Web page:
Current operated RCDs are the norm in modern consumer units. They have no connection to earth circuits at all, and so will detect leakage to any earthed object. Instead, they rely on detecting imbalances between the live and neutral currents which must be going somewhere: to earth. This is accomplished simply by passing both live and neutral through a metal ring, which then acts as a transformer with two single turn windings. If the current through live and neutral is the same, no magnetic flux will be generated in the core; if they are different, then the resultant flux is detected by another winding on the core. The RCD has no significant effect on the flow of live and neutral current through it.

A small amount of earth leakage is to be expected in normal situations, such as from damp fluorescent fittings and mains filters on appliances, and there are all sorts of nasty spikes which can occur on the mains supply and be interpreted as a fault. RCDs are therefore designed to offer a compromise between the degree of protection offered and the risk of "nuisance tripping". There are many factors which determine whether or not someone will survive an electric shock, but two of these are duration of exposure and the current flowing. RCDs are designed to have a tripping characteristic which takes account of both of these: typically 30mA for 0.04s. Units with larger trip currents are available, but are primarily intended to protect against fire when the earth may be too poor to allow a fault current sufficient to trip MCBs. To comply with the IEE Wiring Regulations, all sockets which could have outdoor equipment plugged into them must be protected with an RCD.

The RCD DOES NOT GUARANTEE PROTECTION AGAINST ELECTROCUTION, and electrical circuits protected by it should be treated with the same respect as any other. But it does help greatly to ensure that an electric shock is an unpleasant rather than a fatal experience.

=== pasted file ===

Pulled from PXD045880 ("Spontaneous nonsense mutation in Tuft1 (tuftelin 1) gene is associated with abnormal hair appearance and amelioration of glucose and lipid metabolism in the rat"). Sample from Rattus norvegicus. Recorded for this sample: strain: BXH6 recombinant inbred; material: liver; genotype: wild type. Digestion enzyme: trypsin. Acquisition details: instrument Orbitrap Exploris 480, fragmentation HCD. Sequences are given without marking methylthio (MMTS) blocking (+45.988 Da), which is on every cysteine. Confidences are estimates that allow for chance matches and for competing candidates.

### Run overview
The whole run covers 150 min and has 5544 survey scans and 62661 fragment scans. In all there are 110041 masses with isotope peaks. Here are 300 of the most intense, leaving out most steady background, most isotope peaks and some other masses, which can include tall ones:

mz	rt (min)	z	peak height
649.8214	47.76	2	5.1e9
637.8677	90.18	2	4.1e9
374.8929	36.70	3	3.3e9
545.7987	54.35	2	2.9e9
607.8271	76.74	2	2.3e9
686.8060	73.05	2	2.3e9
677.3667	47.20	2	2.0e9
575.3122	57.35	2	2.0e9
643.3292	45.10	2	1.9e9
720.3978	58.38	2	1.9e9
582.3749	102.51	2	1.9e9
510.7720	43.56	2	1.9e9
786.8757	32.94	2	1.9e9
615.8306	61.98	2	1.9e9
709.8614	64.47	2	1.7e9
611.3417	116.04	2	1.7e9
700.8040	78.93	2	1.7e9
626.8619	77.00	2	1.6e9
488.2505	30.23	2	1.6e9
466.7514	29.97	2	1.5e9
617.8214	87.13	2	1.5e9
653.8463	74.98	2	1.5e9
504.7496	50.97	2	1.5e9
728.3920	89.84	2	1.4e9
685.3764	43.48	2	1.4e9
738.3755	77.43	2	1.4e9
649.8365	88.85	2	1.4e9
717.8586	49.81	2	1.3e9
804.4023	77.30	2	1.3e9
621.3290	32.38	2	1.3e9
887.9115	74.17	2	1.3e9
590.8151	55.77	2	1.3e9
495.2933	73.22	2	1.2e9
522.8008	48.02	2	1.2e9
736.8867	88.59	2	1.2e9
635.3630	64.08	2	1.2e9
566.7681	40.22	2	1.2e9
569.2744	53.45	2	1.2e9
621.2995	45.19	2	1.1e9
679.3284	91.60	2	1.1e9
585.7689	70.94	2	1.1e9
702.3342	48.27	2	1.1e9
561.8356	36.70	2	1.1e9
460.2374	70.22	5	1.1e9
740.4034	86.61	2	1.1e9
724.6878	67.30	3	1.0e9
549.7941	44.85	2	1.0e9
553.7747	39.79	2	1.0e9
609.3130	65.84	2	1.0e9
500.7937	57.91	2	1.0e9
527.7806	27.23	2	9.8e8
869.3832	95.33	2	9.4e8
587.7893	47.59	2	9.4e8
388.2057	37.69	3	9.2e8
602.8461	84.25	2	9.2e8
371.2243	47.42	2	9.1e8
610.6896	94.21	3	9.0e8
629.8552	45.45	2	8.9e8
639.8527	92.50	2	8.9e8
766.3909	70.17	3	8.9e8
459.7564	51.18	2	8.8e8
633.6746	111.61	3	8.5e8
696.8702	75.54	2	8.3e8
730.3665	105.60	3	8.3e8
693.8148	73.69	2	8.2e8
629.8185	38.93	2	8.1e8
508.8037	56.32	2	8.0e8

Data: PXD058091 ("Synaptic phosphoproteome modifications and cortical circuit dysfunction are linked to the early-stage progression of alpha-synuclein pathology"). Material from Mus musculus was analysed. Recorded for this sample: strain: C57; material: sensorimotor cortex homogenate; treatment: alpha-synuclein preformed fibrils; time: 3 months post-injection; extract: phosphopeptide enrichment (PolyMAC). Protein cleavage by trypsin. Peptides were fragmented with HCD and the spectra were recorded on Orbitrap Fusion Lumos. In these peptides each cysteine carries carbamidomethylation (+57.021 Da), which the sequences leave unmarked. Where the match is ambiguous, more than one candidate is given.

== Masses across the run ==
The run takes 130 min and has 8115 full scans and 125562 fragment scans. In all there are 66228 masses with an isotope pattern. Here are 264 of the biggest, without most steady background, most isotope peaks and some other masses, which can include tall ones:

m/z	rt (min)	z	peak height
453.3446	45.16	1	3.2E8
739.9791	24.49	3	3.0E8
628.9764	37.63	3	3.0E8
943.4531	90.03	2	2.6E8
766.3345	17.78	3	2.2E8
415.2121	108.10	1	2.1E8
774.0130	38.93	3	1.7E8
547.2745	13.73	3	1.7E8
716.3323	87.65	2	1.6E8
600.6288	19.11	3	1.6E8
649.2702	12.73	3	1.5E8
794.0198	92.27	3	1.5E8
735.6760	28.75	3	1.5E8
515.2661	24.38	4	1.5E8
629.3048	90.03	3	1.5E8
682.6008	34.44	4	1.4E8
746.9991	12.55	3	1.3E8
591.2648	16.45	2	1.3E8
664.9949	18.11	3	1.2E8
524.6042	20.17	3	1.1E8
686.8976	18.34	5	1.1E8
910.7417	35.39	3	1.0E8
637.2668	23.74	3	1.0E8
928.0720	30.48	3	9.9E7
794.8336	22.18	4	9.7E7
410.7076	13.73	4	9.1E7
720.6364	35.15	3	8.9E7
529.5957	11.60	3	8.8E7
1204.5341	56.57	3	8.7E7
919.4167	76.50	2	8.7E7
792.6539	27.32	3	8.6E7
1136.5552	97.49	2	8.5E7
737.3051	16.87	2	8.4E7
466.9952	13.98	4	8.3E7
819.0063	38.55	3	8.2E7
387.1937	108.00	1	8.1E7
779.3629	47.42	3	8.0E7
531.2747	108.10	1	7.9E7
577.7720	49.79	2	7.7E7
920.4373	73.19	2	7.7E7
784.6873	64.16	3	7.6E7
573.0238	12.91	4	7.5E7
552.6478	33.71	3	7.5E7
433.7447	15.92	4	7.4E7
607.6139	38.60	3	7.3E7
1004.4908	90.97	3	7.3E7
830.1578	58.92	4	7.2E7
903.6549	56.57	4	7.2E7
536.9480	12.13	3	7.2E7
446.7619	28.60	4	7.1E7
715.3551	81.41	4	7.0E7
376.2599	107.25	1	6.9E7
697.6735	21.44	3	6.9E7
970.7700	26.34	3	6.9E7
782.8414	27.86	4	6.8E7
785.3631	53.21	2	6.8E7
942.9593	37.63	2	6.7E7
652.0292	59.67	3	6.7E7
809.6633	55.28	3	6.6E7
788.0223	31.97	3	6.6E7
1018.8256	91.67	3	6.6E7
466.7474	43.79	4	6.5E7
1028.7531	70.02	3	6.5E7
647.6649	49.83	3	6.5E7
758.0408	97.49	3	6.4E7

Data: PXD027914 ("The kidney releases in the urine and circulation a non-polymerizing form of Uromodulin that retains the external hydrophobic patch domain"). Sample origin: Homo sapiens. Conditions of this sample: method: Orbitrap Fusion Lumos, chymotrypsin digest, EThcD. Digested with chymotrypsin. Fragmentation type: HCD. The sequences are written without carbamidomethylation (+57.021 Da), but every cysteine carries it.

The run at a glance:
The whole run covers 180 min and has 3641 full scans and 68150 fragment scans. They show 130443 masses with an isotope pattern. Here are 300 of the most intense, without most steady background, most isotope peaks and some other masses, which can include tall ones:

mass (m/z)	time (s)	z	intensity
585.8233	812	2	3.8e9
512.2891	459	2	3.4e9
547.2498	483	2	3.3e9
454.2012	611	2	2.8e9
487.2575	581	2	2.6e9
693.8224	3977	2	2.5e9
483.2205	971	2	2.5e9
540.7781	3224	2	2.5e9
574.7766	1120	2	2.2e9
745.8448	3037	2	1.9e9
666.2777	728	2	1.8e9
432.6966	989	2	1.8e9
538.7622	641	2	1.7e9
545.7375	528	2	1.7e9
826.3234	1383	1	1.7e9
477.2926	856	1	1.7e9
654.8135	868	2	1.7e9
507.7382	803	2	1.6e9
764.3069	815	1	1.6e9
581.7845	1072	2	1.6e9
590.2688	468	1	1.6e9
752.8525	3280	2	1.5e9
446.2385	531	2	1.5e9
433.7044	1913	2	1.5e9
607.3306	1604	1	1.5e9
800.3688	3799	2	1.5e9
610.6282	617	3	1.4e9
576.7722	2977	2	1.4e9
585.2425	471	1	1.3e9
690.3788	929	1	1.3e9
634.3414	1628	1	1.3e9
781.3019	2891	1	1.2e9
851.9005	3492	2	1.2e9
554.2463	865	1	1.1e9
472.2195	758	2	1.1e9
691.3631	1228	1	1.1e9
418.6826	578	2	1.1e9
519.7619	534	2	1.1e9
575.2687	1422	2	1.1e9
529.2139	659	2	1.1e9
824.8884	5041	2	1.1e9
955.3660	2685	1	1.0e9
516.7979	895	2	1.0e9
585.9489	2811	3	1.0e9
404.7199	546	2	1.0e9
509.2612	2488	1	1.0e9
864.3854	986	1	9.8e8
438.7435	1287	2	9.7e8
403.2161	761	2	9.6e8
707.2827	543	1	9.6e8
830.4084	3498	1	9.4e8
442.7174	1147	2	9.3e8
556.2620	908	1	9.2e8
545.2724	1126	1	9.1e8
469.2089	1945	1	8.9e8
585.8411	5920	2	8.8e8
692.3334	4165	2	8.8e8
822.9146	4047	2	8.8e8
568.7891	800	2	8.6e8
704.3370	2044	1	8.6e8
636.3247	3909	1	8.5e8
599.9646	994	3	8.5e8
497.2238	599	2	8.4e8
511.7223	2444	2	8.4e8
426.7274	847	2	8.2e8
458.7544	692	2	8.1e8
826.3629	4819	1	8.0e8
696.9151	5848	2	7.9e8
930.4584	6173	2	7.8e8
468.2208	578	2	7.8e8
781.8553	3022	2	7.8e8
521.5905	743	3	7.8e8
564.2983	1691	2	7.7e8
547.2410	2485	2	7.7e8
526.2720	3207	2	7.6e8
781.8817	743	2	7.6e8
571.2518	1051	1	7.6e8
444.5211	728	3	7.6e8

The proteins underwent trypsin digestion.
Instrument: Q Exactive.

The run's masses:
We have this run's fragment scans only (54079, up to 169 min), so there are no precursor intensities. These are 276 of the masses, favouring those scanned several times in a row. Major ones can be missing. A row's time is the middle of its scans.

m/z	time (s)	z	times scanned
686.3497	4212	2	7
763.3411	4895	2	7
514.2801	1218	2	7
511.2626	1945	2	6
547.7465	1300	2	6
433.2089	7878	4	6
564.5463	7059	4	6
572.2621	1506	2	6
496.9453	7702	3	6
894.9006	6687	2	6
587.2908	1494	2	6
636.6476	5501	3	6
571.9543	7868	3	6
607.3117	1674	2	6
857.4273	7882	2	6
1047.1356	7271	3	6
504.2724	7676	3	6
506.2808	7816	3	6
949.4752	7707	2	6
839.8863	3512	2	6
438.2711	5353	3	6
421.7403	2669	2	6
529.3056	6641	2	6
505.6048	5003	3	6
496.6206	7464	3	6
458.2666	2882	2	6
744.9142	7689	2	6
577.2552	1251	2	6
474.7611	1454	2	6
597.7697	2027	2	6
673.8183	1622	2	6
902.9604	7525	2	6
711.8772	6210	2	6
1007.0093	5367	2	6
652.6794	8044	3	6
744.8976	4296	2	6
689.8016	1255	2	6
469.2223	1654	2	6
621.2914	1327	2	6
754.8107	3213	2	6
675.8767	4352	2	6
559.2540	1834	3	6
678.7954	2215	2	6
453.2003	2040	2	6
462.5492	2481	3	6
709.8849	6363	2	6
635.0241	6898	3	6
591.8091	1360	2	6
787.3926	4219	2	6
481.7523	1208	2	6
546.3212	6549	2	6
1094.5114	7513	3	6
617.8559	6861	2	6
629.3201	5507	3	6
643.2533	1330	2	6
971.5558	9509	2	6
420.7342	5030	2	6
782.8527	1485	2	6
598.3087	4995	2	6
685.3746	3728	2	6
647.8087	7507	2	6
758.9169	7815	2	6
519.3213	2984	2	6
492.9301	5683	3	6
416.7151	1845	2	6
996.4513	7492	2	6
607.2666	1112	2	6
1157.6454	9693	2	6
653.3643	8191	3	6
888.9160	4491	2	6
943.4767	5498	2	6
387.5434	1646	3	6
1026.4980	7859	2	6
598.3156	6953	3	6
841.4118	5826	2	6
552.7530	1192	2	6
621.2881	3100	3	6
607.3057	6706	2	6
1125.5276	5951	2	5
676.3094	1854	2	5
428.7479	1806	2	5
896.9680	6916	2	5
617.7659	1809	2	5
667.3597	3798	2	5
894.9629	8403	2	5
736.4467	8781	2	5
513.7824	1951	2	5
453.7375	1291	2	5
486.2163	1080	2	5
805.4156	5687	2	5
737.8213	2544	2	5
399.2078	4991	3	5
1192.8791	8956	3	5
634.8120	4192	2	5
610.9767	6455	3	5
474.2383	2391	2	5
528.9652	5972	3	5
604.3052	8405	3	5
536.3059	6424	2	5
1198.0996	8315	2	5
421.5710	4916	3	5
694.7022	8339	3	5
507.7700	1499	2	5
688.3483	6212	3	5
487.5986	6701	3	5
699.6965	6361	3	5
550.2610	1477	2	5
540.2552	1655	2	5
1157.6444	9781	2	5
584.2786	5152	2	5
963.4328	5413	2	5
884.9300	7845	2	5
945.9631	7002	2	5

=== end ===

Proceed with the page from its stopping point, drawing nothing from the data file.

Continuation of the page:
RCDs have a test button which creates an earth leak with a resistor, and it is usually recommended that they are tested once a month. An information label near the consumer unit explains this (without telling you that you will have to reset some of your electric clocks afterwards!). The resistor passes more current than that required for tripping, and the duration of the test is not limited, so testing in this way does not provide proof that the unit is working to specification. RCDs can also be switched off manually and can take the place of the isolator switch in the consumer unit, if they break live and neutral.

Compared with MCBs, RCDs are expensive (about 40 pounds upwards) and quite bulky. There is also no need to have one for each circuit, because the voltage to all the circuits is the same, so (all other factors being equal) the fault current in the event of an electric shock will be the same. There is usually just one RCD, which will be used instead of the main isolator switch in the consumer unit, or used in addition to a main isolator in a split load consumer unit (described below). If the RCD trips, in the case of live/earth leakage the cause can be determined by opening/removing all the MCBs/fuses on circuits protected by it and then reactivating/replacing one by one until the RCD trips again. For neutral/earth leakage, it will be necessary to remove neutral connections to isolate the fault. (Neutral and earth are rarely at the same potential due to the voltage drop across the neutral wire's length caused by current flowing through it.)

Split Load Consumer Units

If the whole house is protected by an RCD, then any genuine or nuisance trip will cause all the lights to fail. This can be dangerous, especially if somebody has just received an electric shock. A split load consumer unit avoids this by having a main isolating switch feeding the lighting circuit fuses/MCBs directly and the rest via an RCD. The split can usually be chosen by cutting a bus-bar. Electric shocks to earth are not often incurred from lighting circuits, so electrical safety is not greatly compromised. It is normal to feed a freezer from an unprotected circuit so that in the event of a trip while the house is unoccupied, it will continue to function. Garages and outhouses are also often fed in this way if they have their own RCD, so that the main RCD will not trip in the event of a fault. (The second RCD is used where there are likely to be frequent nuisance trips or where a greater degree of protection is required, by employing a more sensitive unit. It can be fed from the main RCD provided that its trip current and trip time are both smaller so that it will always operate first.)